DAVID BOWIE: The Golden Years, and Books Galore.

The loss of David Bowie was always likely to inspire a slew of books about him that would not otherwise have been written. Amongst them were Paul Morley’s The Age Of Bowie which I ignored after my friend Johnny Rogan dismissed it as ‘a dog’s dinner’ in his review in The Irish Times* and Lesley-Ann Jones' rather melodramatic Hero: David Bowie which began and ended very well but I felt was let down by certain omissions and the author’s tendency to inform readers about things before they’d happened, thus interrupting the flow (not to mention the spurious claim that Bowie’s mother had worked in the sex trade, an allegation that ensured the book got plenty of press, albeit of the wrong kind). Both books clearly suffered through being written hastily to meet unreasonable deadlines.
For my money the two best text-led biographies of Bowie remain David Buckley’s lengthy Strange Fascination, an updated and revised edition of which has occupied the author for much of this year, and Paul Trynka’s more compact but less affectionate Starman.
I ought to have published Strange Fascination myself and would have done so had not Virgin Books outbid Omnibus Press. Additionally, there was an issue with regard to David Bowie’s own feelings towards the book. At the time the book was being pitched, Music Sales, Omnibus’ parent company, were in talks with Bowie’s management about song publishing matters and it was felt that it might rock the boat if Omnibus Press were to publish David Buckley’s ‘unauthorised’ book. In the event this was probably erring on the side of caution as Buckley’s 1996 (Omnibus) book on Bowie, The Complete Guide to the Music of…, was favourably received by the great man, so much so that he chose to privately publish his own edition as a promotional tool for his Earthling album in 1997.
As it was, the best Bowie book that Omnibus published during my time as editor was probably Bowiestyle, by Mark Paytress, a large format, heavily illustrated book that eschewed the biographical approach in favour of examining Bowie’s influences and the way he has influenced others. Published in 2000, it remains in print, superseding to an extent the David Bowie Black Book, first published in 1981 and also still in print. Originally written by Barry Miles, my predecessor as Editor at Omnibus Press, I updated it twice which explains my co-author credit. It was among the first illustrated ‘coffee table’ style books on Bowie, a huge seller at the time in a market that in 1981 had yet to become saturated.
There were other Omnibus Press Bowie books in the meantime, among them early manager Kenneth Pitt’s fascinating Pitt Report, and Bowiestyle and the Black Book have now been joined by a third coffee-table book from Omnibus entitled David Bowie: The Golden Years by Roger Griffin, an even more sumptuous volume that the publishers believe reflects the attention to presentation that was so important to its subject. Early Amazon reviews indicate it is being appreciated by fans for its attention to detail, lavish photography and superior design.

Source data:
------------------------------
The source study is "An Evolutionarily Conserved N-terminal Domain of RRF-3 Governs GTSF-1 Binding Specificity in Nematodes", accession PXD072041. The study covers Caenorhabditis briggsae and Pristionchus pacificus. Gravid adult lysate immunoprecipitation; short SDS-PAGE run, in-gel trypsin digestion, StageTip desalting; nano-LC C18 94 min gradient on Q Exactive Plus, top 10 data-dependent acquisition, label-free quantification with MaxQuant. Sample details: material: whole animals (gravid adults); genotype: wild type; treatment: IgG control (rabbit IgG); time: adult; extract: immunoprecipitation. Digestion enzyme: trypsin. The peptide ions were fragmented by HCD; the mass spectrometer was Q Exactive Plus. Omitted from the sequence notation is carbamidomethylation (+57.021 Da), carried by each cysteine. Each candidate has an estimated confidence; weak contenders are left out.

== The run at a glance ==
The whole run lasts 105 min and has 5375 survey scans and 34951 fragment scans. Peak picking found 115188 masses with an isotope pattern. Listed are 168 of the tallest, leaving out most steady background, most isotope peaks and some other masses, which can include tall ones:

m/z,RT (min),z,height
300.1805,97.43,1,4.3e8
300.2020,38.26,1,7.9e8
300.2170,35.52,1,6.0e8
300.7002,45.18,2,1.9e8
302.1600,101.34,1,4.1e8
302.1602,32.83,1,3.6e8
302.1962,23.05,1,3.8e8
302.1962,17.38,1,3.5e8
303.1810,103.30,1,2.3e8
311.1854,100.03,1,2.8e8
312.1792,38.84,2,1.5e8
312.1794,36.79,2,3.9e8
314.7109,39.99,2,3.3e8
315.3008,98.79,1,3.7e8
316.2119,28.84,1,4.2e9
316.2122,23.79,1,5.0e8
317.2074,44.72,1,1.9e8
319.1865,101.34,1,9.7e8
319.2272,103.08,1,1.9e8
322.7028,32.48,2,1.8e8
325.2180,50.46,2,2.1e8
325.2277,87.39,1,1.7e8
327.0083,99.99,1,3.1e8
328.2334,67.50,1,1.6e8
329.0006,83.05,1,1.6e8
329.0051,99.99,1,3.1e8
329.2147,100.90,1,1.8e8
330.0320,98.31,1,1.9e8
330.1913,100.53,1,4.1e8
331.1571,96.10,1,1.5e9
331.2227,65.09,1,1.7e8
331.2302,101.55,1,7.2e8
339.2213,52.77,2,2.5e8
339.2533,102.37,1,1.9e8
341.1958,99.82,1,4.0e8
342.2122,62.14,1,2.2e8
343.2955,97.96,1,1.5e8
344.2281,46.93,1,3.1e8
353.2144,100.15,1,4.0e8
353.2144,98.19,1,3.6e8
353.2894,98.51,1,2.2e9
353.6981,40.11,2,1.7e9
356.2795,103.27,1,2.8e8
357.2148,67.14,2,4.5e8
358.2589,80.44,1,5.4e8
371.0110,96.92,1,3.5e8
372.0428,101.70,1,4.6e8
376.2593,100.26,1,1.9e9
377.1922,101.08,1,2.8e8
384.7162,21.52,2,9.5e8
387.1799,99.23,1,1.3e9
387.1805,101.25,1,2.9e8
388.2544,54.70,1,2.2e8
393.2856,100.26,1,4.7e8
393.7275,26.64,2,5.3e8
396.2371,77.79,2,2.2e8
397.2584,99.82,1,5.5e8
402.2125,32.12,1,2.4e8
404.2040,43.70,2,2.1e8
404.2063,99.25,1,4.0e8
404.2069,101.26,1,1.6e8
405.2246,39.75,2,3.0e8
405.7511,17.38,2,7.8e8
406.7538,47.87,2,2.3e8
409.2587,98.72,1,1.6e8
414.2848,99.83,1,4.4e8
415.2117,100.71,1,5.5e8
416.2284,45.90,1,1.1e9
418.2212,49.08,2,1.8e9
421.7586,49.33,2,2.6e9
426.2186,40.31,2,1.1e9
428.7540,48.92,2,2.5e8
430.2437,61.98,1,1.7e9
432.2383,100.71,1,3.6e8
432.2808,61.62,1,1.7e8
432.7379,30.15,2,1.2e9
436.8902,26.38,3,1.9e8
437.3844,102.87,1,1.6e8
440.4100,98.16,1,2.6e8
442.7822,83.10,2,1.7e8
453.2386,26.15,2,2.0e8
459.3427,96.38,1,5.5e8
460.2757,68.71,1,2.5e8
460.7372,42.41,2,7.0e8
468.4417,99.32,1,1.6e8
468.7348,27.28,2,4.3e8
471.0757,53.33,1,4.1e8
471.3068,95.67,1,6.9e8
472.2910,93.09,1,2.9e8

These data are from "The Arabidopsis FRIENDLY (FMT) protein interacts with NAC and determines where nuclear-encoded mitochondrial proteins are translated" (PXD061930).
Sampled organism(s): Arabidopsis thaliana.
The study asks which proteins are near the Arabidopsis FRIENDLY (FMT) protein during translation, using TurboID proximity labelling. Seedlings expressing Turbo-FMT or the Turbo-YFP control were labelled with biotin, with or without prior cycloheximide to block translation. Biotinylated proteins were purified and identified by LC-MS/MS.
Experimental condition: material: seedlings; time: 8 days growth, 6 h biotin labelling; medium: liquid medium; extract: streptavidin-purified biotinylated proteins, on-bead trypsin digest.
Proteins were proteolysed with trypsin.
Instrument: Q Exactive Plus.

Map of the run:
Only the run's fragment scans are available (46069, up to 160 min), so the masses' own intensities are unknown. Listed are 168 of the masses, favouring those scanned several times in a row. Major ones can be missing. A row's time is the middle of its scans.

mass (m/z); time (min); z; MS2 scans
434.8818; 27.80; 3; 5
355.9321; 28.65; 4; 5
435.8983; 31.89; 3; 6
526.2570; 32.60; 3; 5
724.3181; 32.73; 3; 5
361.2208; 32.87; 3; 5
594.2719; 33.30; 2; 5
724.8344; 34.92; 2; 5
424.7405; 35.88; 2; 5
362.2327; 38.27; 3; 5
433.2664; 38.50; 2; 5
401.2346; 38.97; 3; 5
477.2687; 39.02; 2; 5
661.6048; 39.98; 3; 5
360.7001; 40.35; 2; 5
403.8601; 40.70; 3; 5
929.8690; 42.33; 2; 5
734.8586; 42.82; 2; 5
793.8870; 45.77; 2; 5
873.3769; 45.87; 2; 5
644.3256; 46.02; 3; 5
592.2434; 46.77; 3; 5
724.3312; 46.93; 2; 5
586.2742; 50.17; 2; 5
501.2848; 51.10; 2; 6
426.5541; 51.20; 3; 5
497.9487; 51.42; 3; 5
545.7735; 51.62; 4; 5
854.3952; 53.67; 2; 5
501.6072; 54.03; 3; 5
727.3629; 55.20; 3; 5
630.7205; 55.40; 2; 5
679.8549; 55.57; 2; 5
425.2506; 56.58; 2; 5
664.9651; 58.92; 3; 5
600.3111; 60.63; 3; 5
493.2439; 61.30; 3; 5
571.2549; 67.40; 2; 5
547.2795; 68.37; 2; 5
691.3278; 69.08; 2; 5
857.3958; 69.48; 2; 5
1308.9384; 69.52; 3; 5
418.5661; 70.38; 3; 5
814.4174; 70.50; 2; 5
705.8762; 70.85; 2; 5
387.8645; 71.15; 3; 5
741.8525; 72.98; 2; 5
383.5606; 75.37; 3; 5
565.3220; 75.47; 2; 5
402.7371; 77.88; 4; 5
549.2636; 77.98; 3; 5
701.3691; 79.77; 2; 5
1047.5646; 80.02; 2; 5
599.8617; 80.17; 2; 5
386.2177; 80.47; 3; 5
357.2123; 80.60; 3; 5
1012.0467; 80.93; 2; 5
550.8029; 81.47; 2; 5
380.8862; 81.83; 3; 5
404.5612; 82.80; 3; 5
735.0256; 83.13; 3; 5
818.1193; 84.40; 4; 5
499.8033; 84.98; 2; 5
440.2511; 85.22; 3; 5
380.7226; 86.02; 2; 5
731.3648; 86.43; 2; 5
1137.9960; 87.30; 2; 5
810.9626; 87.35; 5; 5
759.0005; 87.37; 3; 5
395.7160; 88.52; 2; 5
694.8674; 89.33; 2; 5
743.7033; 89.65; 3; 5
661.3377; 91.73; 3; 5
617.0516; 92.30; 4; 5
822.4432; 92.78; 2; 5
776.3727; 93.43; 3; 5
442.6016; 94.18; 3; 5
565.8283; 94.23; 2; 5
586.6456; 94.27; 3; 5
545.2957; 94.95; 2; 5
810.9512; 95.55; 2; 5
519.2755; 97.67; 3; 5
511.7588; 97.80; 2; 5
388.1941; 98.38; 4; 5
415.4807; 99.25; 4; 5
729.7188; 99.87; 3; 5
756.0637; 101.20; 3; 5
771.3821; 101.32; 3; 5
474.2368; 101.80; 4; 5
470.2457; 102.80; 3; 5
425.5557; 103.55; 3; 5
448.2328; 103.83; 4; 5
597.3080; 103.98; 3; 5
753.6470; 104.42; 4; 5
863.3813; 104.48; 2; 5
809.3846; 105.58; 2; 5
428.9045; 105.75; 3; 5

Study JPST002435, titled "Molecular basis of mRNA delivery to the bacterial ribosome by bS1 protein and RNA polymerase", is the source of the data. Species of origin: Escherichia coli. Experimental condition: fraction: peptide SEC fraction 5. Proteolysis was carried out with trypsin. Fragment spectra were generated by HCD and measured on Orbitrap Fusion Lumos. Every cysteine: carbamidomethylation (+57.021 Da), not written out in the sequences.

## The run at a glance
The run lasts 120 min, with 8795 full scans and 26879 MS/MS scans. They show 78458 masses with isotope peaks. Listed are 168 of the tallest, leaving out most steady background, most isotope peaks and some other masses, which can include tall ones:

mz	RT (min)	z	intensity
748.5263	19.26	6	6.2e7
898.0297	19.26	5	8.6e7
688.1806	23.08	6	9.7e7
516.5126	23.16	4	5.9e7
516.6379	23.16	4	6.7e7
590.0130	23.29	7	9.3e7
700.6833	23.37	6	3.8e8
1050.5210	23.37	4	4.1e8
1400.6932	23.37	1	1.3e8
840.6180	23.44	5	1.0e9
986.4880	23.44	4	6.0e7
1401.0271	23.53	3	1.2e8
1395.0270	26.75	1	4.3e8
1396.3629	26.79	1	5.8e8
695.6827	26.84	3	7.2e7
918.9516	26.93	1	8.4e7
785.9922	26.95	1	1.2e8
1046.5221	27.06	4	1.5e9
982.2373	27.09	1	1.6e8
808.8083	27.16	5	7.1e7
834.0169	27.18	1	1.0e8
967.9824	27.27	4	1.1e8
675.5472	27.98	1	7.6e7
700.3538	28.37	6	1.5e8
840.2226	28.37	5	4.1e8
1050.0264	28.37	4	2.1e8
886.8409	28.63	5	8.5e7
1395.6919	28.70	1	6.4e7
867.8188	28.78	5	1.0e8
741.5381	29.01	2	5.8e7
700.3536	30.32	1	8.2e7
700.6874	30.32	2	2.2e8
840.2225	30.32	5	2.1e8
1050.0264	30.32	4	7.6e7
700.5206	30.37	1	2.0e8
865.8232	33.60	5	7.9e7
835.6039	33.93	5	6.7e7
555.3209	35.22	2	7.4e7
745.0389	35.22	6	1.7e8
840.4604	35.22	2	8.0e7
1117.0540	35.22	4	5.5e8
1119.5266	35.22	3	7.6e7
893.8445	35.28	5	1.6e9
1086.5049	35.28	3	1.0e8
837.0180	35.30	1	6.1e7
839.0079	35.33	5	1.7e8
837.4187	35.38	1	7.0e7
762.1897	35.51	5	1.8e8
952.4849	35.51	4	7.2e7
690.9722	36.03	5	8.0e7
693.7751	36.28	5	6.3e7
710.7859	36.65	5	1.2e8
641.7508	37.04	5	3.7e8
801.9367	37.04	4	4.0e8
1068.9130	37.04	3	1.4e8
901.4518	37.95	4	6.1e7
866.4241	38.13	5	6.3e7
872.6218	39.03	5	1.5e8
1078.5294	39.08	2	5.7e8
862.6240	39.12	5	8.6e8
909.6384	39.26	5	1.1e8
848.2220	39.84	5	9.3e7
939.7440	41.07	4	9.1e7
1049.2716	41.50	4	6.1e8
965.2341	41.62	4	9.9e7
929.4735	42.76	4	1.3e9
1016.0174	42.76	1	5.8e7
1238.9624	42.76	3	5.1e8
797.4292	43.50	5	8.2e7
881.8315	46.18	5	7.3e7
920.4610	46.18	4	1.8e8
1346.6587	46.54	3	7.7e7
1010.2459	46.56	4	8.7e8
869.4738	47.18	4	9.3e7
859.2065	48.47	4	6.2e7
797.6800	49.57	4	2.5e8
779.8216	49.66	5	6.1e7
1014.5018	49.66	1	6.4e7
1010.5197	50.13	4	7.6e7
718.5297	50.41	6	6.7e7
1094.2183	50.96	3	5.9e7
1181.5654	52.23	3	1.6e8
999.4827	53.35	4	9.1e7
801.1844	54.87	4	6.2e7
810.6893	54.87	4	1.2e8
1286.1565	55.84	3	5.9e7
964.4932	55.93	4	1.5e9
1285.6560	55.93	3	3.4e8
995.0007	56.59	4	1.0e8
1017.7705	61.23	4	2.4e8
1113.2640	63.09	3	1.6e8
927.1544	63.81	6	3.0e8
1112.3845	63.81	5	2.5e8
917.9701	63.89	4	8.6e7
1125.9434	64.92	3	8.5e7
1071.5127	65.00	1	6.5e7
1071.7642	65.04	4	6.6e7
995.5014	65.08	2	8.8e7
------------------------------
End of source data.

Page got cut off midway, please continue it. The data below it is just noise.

I should point out that this book was commissioned long before Bowie left us. I had a hand in it, of course, and can reveal that its production was seriously compromised by David’s passing. Many of the photographers whose pictures were to have been included either withdrew their permission to use them or decided to triple the fees they would otherwise have charged. It was Omnibus’ original intention to publish this book in time for Christmas 2015, but when this didn’t happen – books like this, which are nowadays printed in the Far East, invariably encounter delays – we scheduled it for the spring of 2016. Then came the sad news, and a rethink. The result is a ‘spare no expense’ attempt at producing the ultimate Bowie memento.
The Golden Years, of course, were the seventies, and Griffin’s book is a comprehensive and scrupulously precise chronology of David’s moves and grooves between January 4, 1970 (a gig at the Beckenham Arts Lab) and December 15, 1980 (the release of a K-Tel Best Of Bowie compilation). In between are details of every record released, every concert performed, every TV and radio appearance, every recording session, the films, the interviews, the collaborations, the off-stage shenanigans, the travel, the contretemps, and the socialising, just about everything that David Bowie did in those 3,652 days, together with hundreds of photographs, many reproduced to full bleed to take advantage of the large format. It is 450 pages of day-to-day diary entries, the whole package enhanced with gold leaf blocking, a hardback that weighs over 6lbs, so if you buy several take them home separately.
        It is my belief that time and distance add gravity and that it will be a long time before the definitive David Bowie biography is written. It is an undertaking that will take years of scrupulous research, two hundred or more new interviews with those once close to Bowie, and a slow and methodical approach to the project. I hope that out there is a biographer who is to David Bowie what Mark Lewisohn is to The Beatles, perhaps a literary scholar and Bowie fan who was maybe too young to have been watching Top Of The Pops on July 5, 1972, but who understands what that moment meant and can bring to his or her book the same mix of profundity and sparkle that we recognised in Ziggy. I give it five years.